Earlier this week, The Daily Caller reported on a Connecticut high school senior who discovered that his taxpayer-funded school’s Internet firewall was censoring the state Republican Party, the National Rifle Association’s homepage, anti-abortion groups and even the Vatican.
The school district superintendent, Jody Ian Goeler, has now tried to explain himself. It’s not pretty.
“The district is trying to determine the reason for the inconsistency and if bias is pervasive enough to justify switching to another content filtering provider,” Goeler said, according to a press release obtained by TheDC.
This stance is a slight improvement from the superintendent’s previous position. The Nonnewaug High School senior, Andrew Lampart, said Goeler had previously informed him that some political sites and, apparently, the Vatican must be blocked to prevent “hate speech” from seeping into the school. (RELATED: Conn. School Censors Vatican, Clears Planned Parenthood)
The controversy flared up after Lampart conducted research for an in-class debate on gun control. The NRA’s website was blocked, he said. However, a host of anti-gun sites remained easily accessible.
Lampart said he then expanded his search and found additional red flags. Connecticut’s Republican Party’s website was blocked, for example, while the state Democratic Party’s wasn’t. Pro-life groups like the National Right to Life were blocked, but not Planned Parenthood or NARAL Pro-Choice America. Even Christianity.com and the Vatican’s homepage fell on the wrong side of the digital barrier, though islam-guide.org and al-islam.org (both top Google search results for “Islam”) went unscathed.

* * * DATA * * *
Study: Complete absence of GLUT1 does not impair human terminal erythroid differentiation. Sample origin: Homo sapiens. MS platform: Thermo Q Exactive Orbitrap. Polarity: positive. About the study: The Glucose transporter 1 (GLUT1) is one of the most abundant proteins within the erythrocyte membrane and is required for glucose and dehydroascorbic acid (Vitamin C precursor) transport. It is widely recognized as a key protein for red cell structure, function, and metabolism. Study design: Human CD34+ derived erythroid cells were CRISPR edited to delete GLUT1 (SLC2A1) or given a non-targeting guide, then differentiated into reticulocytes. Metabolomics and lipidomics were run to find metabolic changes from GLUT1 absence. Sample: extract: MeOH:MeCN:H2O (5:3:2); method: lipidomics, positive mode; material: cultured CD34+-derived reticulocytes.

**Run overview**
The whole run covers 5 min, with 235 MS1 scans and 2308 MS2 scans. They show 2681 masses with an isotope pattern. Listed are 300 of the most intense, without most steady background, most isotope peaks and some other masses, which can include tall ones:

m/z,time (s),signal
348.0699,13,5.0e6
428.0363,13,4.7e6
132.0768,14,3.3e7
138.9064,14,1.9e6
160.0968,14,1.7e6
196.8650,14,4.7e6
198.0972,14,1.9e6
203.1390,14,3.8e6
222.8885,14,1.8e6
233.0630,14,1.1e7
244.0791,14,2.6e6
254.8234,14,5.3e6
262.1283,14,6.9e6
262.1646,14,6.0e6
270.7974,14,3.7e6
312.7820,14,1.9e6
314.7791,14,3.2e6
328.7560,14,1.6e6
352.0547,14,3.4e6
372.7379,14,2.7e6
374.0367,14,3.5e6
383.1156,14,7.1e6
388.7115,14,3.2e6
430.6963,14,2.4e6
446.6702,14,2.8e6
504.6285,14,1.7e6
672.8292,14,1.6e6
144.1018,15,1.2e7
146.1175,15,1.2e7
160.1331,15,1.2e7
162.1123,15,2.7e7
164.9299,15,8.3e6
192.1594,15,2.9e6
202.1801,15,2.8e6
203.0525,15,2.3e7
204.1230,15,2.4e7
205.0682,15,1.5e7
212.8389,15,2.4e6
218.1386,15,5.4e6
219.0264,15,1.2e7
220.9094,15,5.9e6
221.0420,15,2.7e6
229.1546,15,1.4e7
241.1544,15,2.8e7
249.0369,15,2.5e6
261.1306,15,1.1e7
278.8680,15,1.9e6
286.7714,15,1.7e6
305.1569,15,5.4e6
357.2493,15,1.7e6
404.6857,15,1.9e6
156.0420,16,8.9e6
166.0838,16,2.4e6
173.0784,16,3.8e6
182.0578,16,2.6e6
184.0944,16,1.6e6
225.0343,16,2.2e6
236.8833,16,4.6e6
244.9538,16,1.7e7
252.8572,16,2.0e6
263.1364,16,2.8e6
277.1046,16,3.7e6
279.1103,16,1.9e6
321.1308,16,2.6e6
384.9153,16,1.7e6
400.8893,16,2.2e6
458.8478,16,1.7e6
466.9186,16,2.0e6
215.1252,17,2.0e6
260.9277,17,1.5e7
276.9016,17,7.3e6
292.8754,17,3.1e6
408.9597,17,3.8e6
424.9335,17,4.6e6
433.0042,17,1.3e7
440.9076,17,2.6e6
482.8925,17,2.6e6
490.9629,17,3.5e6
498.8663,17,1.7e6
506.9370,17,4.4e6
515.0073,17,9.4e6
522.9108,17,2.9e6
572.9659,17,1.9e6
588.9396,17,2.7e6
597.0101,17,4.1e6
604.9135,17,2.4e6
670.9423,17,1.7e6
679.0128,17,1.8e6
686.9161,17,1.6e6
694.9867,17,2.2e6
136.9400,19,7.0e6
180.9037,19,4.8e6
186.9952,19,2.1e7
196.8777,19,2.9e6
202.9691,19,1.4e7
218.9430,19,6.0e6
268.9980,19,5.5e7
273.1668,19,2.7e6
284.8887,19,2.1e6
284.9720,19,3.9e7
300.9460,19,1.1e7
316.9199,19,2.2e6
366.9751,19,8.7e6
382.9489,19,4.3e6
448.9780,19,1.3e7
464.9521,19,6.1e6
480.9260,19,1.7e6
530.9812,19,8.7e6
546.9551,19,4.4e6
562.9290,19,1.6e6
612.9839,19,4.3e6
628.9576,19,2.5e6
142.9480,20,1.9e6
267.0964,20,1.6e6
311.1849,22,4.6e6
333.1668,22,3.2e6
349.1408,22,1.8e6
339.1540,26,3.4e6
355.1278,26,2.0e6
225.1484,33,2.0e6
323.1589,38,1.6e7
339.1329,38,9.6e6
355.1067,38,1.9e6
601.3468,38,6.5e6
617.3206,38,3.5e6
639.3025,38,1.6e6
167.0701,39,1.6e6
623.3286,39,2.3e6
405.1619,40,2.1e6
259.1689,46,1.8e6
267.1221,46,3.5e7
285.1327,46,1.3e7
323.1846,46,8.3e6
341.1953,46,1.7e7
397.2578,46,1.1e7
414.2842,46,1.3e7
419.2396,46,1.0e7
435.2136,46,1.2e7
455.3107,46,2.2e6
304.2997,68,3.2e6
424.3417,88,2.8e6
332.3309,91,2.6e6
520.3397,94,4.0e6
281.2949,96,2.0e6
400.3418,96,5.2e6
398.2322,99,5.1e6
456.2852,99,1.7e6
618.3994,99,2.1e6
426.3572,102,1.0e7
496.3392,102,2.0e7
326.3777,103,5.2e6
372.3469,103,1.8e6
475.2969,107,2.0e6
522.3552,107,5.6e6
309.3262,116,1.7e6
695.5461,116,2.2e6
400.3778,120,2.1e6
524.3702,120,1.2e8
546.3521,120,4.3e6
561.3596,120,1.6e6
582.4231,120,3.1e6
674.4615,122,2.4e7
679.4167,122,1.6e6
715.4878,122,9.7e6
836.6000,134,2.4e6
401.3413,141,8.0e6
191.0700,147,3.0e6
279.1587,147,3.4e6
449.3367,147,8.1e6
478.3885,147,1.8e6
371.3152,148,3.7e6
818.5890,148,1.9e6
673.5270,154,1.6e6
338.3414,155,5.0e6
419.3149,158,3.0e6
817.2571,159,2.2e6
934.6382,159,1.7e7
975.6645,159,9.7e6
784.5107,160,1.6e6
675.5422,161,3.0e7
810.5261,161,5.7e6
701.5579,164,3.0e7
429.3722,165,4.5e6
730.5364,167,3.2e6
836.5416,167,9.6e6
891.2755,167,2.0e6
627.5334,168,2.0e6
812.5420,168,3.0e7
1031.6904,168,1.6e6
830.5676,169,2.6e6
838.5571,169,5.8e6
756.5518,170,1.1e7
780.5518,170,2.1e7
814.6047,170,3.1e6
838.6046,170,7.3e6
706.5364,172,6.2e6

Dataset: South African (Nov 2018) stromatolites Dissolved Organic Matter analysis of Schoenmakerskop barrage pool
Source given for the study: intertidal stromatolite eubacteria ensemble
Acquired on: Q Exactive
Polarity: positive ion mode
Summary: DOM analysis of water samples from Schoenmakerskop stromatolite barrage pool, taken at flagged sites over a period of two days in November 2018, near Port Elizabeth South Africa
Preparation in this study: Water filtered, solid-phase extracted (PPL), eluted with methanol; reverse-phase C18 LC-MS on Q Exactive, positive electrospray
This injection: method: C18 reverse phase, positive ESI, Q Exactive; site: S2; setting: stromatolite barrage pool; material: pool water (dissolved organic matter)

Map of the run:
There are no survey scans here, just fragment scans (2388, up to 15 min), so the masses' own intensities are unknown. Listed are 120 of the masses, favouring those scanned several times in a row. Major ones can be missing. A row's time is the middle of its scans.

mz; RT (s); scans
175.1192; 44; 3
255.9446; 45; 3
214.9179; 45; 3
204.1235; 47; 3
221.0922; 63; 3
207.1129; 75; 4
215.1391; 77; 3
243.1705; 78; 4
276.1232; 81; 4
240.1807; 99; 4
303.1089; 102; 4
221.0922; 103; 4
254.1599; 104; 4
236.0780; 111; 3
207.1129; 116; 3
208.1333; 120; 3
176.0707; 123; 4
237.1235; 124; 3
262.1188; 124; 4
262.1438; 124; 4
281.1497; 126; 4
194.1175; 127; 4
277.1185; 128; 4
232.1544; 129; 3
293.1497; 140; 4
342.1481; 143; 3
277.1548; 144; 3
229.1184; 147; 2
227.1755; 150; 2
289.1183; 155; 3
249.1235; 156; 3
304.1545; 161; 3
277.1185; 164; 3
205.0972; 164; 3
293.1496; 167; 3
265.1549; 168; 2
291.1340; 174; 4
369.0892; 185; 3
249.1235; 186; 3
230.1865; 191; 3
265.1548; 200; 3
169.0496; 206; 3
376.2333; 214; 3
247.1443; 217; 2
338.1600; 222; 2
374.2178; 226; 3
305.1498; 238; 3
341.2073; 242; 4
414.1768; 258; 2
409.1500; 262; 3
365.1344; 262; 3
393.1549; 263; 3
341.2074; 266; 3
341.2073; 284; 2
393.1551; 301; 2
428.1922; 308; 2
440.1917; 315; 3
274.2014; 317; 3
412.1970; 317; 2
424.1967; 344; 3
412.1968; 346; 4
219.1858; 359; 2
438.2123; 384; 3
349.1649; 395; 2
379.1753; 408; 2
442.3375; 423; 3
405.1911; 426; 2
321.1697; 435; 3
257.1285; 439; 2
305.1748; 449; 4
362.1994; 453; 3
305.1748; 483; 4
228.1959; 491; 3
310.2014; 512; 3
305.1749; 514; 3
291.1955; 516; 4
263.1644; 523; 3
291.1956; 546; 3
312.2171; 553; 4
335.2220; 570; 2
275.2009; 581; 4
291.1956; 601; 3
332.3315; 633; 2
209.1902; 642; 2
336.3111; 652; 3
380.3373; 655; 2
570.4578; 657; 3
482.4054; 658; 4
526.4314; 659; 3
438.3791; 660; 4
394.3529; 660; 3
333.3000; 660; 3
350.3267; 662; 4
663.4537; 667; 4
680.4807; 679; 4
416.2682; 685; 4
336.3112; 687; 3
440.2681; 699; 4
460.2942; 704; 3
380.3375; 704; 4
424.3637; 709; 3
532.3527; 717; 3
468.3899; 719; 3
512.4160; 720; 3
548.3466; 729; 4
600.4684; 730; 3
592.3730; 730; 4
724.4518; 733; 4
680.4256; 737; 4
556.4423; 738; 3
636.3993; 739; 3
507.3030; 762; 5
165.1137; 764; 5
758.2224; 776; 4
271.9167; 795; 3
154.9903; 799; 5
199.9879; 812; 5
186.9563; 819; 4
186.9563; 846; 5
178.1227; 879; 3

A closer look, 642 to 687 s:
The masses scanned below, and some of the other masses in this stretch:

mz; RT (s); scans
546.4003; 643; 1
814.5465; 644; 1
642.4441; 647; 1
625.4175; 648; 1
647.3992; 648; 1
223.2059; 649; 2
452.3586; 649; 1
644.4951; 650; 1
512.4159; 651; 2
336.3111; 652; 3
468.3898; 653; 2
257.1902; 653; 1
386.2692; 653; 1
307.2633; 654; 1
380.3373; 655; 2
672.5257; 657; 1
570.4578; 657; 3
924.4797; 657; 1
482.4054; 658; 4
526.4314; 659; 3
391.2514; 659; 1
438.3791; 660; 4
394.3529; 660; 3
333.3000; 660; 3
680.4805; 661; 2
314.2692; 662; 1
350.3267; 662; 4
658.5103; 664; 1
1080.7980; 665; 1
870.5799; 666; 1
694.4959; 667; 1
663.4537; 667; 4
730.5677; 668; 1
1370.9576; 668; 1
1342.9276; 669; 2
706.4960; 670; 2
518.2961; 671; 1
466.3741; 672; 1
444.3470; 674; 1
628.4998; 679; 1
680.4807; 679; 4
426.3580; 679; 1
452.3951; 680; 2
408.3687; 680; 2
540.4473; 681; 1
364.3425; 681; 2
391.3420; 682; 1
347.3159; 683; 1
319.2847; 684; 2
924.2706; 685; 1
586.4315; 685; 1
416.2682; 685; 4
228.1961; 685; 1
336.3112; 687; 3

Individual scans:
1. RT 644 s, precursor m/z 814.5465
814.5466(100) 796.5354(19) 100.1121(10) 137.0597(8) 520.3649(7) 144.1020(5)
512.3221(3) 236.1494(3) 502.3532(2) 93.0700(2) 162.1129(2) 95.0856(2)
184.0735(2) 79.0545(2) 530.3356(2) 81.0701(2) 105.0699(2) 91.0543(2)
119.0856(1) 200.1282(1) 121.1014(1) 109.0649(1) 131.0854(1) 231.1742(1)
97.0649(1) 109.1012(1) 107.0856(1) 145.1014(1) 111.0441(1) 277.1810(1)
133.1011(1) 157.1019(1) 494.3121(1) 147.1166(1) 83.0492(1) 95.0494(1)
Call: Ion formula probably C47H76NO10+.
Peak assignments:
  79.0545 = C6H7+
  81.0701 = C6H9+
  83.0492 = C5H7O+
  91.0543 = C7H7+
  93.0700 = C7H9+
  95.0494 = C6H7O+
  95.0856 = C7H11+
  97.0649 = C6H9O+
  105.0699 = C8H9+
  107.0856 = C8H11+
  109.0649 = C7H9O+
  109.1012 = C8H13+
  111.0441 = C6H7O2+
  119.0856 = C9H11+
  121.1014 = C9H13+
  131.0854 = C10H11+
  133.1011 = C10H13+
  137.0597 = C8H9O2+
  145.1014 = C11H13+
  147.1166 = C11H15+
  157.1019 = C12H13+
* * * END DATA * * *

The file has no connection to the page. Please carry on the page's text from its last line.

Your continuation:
Goeler has suggested that the political censorship is the result of a technological glitch caused by Dell SonicWALL, the Regional School District No. 14.
Dell SonicWALL labeled the off-limits websites as impermissible “Political/Advocacy Groups” sites.
The superintendent has said he has sought an explanation from Dell for the censorship of conservatives and Catholics.
He has made no commitment to change anything, though.
Bill Donohue, who heads the Catholic League, a national anti-defamation group, has been on the case.
“Just how many websites of a ‘conservative’ – or for that matter a ‘liberal’ nature have to be blocked to merit a change?” Donohue asked. “And how many Catholic websites have to be censored before action is taken?”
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